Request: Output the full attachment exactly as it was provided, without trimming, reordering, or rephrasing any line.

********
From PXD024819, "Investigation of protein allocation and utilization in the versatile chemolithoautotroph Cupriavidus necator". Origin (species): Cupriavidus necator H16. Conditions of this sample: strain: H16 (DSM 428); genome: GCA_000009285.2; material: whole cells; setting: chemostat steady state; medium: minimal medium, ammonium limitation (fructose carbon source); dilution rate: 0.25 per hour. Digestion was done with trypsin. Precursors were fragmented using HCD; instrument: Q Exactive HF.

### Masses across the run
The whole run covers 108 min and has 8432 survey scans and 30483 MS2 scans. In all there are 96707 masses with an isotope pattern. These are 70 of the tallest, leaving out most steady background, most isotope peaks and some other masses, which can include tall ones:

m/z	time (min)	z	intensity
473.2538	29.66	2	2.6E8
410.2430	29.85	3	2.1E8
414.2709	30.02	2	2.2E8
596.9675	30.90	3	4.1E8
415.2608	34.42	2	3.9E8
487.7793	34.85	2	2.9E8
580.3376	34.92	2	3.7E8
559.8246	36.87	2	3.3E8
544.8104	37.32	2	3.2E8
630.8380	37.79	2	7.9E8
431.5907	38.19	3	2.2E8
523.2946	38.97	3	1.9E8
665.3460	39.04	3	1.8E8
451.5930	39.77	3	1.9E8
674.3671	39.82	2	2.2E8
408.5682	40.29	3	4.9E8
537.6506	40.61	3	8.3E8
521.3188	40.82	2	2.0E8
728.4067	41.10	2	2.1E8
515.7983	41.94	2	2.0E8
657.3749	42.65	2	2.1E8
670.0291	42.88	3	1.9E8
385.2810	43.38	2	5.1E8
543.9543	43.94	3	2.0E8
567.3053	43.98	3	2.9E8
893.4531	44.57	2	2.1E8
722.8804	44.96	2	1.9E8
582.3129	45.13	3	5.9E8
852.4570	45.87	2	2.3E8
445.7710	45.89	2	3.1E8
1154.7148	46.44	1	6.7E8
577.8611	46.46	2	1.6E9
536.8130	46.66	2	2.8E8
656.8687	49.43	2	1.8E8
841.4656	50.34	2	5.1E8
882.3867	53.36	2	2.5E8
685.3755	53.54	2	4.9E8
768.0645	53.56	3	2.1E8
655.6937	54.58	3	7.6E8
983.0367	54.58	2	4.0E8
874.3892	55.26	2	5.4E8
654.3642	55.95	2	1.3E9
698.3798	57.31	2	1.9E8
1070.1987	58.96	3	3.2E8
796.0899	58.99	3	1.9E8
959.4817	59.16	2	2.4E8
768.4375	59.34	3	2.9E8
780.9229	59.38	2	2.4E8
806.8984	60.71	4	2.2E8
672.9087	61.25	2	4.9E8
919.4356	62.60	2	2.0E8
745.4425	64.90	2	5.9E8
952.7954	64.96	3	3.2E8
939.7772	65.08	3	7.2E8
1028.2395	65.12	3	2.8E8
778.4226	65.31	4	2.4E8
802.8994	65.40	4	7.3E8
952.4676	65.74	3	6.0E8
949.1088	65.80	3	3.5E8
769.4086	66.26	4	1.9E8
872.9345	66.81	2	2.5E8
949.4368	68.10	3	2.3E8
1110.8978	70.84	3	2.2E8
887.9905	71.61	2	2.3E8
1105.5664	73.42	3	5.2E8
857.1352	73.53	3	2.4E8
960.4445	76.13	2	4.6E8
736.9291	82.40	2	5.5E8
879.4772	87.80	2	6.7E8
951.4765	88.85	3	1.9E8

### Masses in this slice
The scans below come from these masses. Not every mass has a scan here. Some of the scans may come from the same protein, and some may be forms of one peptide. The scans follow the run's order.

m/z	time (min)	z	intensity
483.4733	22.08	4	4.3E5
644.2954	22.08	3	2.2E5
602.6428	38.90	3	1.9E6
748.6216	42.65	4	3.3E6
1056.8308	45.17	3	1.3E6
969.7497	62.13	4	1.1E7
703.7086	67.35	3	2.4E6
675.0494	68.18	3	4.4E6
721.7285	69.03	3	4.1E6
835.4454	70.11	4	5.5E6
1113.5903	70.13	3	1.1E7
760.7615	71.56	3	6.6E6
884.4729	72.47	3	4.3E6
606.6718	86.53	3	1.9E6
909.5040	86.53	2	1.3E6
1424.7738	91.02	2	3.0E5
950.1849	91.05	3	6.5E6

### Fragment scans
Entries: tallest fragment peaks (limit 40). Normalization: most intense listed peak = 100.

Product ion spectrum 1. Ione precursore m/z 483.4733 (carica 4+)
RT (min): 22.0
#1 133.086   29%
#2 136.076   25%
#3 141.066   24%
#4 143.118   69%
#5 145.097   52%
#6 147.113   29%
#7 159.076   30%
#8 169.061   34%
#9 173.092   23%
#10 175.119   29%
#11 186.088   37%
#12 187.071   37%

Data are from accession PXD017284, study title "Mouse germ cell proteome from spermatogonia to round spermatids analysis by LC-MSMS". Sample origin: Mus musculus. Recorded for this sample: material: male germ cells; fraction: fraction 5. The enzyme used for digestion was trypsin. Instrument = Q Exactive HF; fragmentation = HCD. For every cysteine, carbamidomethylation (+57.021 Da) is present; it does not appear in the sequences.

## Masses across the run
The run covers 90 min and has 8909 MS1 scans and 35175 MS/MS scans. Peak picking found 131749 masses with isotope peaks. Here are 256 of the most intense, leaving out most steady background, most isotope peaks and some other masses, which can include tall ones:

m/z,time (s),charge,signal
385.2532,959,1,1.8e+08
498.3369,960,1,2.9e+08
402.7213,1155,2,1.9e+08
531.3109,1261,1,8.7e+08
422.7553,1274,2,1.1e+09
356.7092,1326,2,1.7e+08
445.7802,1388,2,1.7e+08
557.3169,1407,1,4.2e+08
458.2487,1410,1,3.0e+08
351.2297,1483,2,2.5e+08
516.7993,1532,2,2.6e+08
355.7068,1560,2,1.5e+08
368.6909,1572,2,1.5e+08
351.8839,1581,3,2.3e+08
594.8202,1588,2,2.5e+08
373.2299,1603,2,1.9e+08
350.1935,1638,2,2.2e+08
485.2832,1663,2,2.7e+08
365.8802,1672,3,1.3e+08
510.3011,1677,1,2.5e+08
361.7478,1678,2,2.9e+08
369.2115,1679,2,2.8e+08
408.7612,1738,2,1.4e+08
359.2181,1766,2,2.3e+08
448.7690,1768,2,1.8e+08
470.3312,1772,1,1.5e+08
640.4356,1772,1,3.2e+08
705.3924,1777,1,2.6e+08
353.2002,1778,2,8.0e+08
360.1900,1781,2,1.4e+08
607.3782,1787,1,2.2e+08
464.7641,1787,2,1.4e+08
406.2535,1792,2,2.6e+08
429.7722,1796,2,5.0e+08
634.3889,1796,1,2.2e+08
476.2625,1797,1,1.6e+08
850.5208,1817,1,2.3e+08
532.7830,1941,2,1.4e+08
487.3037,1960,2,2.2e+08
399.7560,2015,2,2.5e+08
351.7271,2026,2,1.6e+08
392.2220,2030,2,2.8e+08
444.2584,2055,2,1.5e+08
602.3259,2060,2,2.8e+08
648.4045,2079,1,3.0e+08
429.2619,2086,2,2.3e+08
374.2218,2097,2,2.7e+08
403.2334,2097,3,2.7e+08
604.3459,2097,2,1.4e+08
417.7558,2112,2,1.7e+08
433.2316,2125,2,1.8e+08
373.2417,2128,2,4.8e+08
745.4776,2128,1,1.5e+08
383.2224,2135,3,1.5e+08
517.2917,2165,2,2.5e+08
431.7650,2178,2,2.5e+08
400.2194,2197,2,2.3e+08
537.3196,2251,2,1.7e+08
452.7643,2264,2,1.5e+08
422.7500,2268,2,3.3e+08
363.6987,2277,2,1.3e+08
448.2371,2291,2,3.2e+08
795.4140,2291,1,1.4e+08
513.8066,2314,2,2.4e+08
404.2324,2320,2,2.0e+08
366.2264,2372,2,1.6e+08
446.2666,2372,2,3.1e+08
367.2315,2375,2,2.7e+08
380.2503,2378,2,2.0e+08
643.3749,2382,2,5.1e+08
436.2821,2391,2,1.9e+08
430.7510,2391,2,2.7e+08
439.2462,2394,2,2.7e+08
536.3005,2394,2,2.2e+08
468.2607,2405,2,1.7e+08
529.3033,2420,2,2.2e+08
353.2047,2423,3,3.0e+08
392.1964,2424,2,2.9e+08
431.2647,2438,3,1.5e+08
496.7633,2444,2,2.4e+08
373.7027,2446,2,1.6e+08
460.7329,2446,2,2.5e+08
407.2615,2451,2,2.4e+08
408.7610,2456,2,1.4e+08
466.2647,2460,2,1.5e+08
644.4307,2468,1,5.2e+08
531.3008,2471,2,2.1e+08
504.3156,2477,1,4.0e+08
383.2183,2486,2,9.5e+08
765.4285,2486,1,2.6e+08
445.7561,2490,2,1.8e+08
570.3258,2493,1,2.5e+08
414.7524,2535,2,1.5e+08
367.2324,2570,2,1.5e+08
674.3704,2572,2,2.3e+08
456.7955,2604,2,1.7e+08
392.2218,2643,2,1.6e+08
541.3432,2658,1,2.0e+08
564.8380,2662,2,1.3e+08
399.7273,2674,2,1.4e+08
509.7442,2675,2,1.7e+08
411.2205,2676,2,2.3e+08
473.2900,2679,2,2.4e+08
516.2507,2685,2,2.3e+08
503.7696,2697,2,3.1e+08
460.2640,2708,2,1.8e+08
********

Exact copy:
From PXD024819, "Investigation of protein allocation and utilization in the versatile chemolithoautotroph Cupriavidus necator". Origin (species): Cupriavidus necator H16. Conditions of this sample: strain: H16 (DSM 428); genome: GCA_000009285.2; material: whole cells; setting: chemostat steady state; medium: minimal medium, ammonium limitation (fructose carbon source); dilution rate: 0.25 per hour. Digestion was done with trypsin. Precursors were fragmented using HCD; instrument: Q Exactive HF.

### Masses across the run
The whole run covers 108 min and has 8432 survey scans and 30483 MS2 scans. In all there are 96707 masses with an isotope pattern. These are 70 of the tallest, leaving out most steady background, most isotope peaks and some other masses, which can include tall ones:

m/z	time (min)	z	intensity
473.2538	29.66	2	2.6E8
410.2430	29.85	3	2.1E8
414.2709	30.02	2	2.2E8
596.9675	30.90	3	4.1E8
415.2608	34.42	2	3.9E8
487.7793	34.85	2	2.9E8
580.3376	34.92	2	3.7E8
559.8246	36.87	2	3.3E8
544.8104	37.32	2	3.2E8
630.8380	37.79	2	7.9E8
431.5907	38.19	3	2.2E8
523.2946	38.97	3	1.9E8
665.3460	39.04	3	1.8E8
451.5930	39.77	3	1.9E8
674.3671	39.82	2	2.2E8
408.5682	40.29	3	4.9E8
537.6506	40.61	3	8.3E8
521.3188	40.82	2	2.0E8
728.4067	41.10	2	2.1E8
515.7983	41.94	2	2.0E8
657.3749	42.65	2	2.1E8
670.0291	42.88	3	1.9E8
385.2810	43.38	2	5.1E8
543.9543	43.94	3	2.0E8
567.3053	43.98	3	2.9E8
893.4531	44.57	2	2.1E8
722.8804	44.96	2	1.9E8
582.3129	45.13	3	5.9E8
852.4570	45.87	2	2.3E8
445.7710	45.89	2	3.1E8
1154.7148	46.44	1	6.7E8
577.8611	46.46	2	1.6E9
536.8130	46.66	2	2.8E8
656.8687	49.43	2	1.8E8
841.4656	50.34	2	5.1E8
882.3867	53.36	2	2.5E8
685.3755	53.54	2	4.9E8
768.0645	53.56	3	2.1E8
655.6937	54.58	3	7.6E8
983.0367	54.58	2	4.0E8
874.3892	55.26	2	5.4E8
654.3642	55.95	2	1.3E9
698.3798	57.31	2	1.9E8
1070.1987	58.96	3	3.2E8
796.0899	58.99	3	1.9E8
959.4817	59.16	2	2.4E8
768.4375	59.34	3	2.9E8
780.9229	59.38	2	2.4E8
806.8984	60.71	4	2.2E8
672.9087	61.25	2	4.9E8
919.4356	62.60	2	2.0E8
745.4425	64.90	2	5.9E8
952.7954	64.96	3	3.2E8
939.7772	65.08	3	7.2E8
1028.2395	65.12	3	2.8E8
778.4226	65.31	4	2.4E8
802.8994	65.40	4	7.3E8
952.4676	65.74	3	6.0E8
949.1088	65.80	3	3.5E8
769.4086	66.26	4	1.9E8
872.9345	66.81	2	2.5E8
949.4368	68.10	3	2.3E8
1110.8978	70.84	3	2.2E8
887.9905	71.61	2	2.3E8
1105.5664	73.42	3	5.2E8
857.1352	73.53	3	2.4E8
960.4445	76.13	2	4.6E8
736.9291	82.40	2	5.5E8
879.4772	87.80	2	6.7E8
951.4765	88.85	3	1.9E8

### Masses in this slice
The scans below come from these masses. Not every mass has a scan here. Some of the scans may come from the same protein, and some may be forms of one peptide. The scans follow the run's order.

m/z	time (min)	z	intensity
483.4733	22.08	4	4.3E5
644.2954	22.08	3	2.2E5
602.6428	38.90	3	1.9E6
748.6216	42.65	4	3.3E6
1056.8308	45.17	3	1.3E6
969.7497	62.13	4	1.1E7
703.7086	67.35	3	2.4E6
675.0494	68.18	3	4.4E6
721.7285	69.03	3	4.1E6
835.4454	70.11	4	5.5E6
1113.5903	70.13	3	1.1E7
760.7615	71.56	3	6.6E6
884.4729	72.47	3	4.3E6
606.6718	86.53	3	1.9E6
909.5040	86.53	2	1.3E6
1424.7738	91.02	2	3.0E5
950.1849	91.05	3	6.5E6

### Fragment scans
Entries: tallest fragment peaks (limit 40). Normalization: most intense listed peak = 100.

Product ion spectrum 1. Ione precursore m/z 483.4733 (carica 4+)
RT (min): 22.0
#1 133.086   29%
#2 136.076   25%
#3 141.066   24%
#4 143.118   69%
#5 145.097   52%
#6 147.113   29%
#7 159.076   30%
#8 169.061   34%
#9 173.092   23%
#10 175.119   29%
#11 186.088   37%
#12 187.071   37%

Data are from accession PXD017284, study title "Mouse germ cell proteome from spermatogonia to round spermatids analysis by LC-MSMS". Sample origin: Mus musculus. Recorded for this sample: material: male germ cells; fraction: fraction 5. The enzyme used for digestion was trypsin. Instrument = Q Exactive HF; fragmentation = HCD. For every cysteine, carbamidomethylation (+57.021 Da) is present; it does not appear in the sequences.

## Masses across the run
The run covers 90 min and has 8909 MS1 scans and 35175 MS/MS scans. Peak picking found 131749 masses with isotope peaks. Here are 256 of the most intense, leaving out most steady background, most isotope peaks and some other masses, which can include tall ones:

m/z,time (s),charge,signal
385.2532,959,1,1.8e+08
498.3369,960,1,2.9e+08
402.7213,1155,2,1.9e+08
531.3109,1261,1,8.7e+08
422.7553,1274,2,1.1e+09
356.7092,1326,2,1.7e+08
445.7802,1388,2,1.7e+08
557.3169,1407,1,4.2e+08
458.2487,1410,1,3.0e+08
351.2297,1483,2,2.5e+08
516.7993,1532,2,2.6e+08
355.7068,1560,2,1.5e+08
368.6909,1572,2,1.5e+08
351.8839,1581,3,2.3e+08
594.8202,1588,2,2.5e+08
373.2299,1603,2,1.9e+08
350.1935,1638,2,2.2e+08
485.2832,1663,2,2.7e+08
365.8802,1672,3,1.3e+08
510.3011,1677,1,2.5e+08
361.7478,1678,2,2.9e+08
369.2115,1679,2,2.8e+08
408.7612,1738,2,1.4e+08
359.2181,1766,2,2.3e+08
448.7690,1768,2,1.8e+08
470.3312,1772,1,1.5e+08
640.4356,1772,1,3.2e+08
705.3924,1777,1,2.6e+08
353.2002,1778,2,8.0e+08
360.1900,1781,2,1.4e+08
607.3782,1787,1,2.2e+08
464.7641,1787,2,1.4e+08
406.2535,1792,2,2.6e+08
429.7722,1796,2,5.0e+08
634.3889,1796,1,2.2e+08
476.2625,1797,1,1.6e+08
850.5208,1817,1,2.3e+08
532.7830,1941,2,1.4e+08
487.3037,1960,2,2.2e+08
399.7560,2015,2,2.5e+08
351.7271,2026,2,1.6e+08
392.2220,2030,2,2.8e+08
444.2584,2055,2,1.5e+08
602.3259,2060,2,2.8e+08
648.4045,2079,1,3.0e+08
429.2619,2086,2,2.3e+08
374.2218,2097,2,2.7e+08
403.2334,2097,3,2.7e+08
604.3459,2097,2,1.4e+08
417.7558,2112,2,1.7e+08
433.2316,2125,2,1.8e+08
373.2417,2128,2,4.8e+08
745.4776,2128,1,1.5e+08
383.2224,2135,3,1.5e+08
517.2917,2165,2,2.5e+08
431.7650,2178,2,2.5e+08
400.2194,2197,2,2.3e+08
537.3196,2251,2,1.7e+08
452.7643,2264,2,1.5e+08
422.7500,2268,2,3.3e+08
363.6987,2277,2,1.3e+08
448.2371,2291,2,3.2e+08
795.4140,2291,1,1.4e+08
513.8066,2314,2,2.4e+08
404.2324,2320,2,2.0e+08
366.2264,2372,2,1.6e+08
446.2666,2372,2,3.1e+08
367.2315,2375,2,2.7e+08
380.2503,2378,2,2.0e+08
643.3749,2382,2,5.1e+08
436.2821,2391,2,1.9e+08
430.7510,2391,2,2.7e+08
439.2462,2394,2,2.7e+08
536.3005,2394,2,2.2e+08
468.2607,2405,2,1.7e+08
529.3033,2420,2,2.2e+08
353.2047,2423,3,3.0e+08
392.1964,2424,2,2.9e+08
431.2647,2438,3,1.5e+08
496.7633,2444,2,2.4e+08
373.7027,2446,2,1.6e+08
460.7329,2446,2,2.5e+08
407.2615,2451,2,2.4e+08
408.7610,2456,2,1.4e+08
466.2647,2460,2,1.5e+08
644.4307,2468,1,5.2e+08
531.3008,2471,2,2.1e+08
504.3156,2477,1,4.0e+08
383.2183,2486,2,9.5e+08
765.4285,2486,1,2.6e+08
445.7561,2490,2,1.8e+08
570.3258,2493,1,2.5e+08
414.7524,2535,2,1.5e+08
367.2324,2570,2,1.5e+08
674.3704,2572,2,2.3e+08
456.7955,2604,2,1.7e+08
392.2218,2643,2,1.6e+08
541.3432,2658,1,2.0e+08
564.8380,2662,2,1.3e+08
399.7273,2674,2,1.4e+08
509.7442,2675,2,1.7e+08
411.2205,2676,2,2.3e+08
473.2900,2679,2,2.4e+08
516.2507,2685,2,2.3e+08
503.7696,2697,2,3.1e+08
460.2640,2708,2,1.8e+08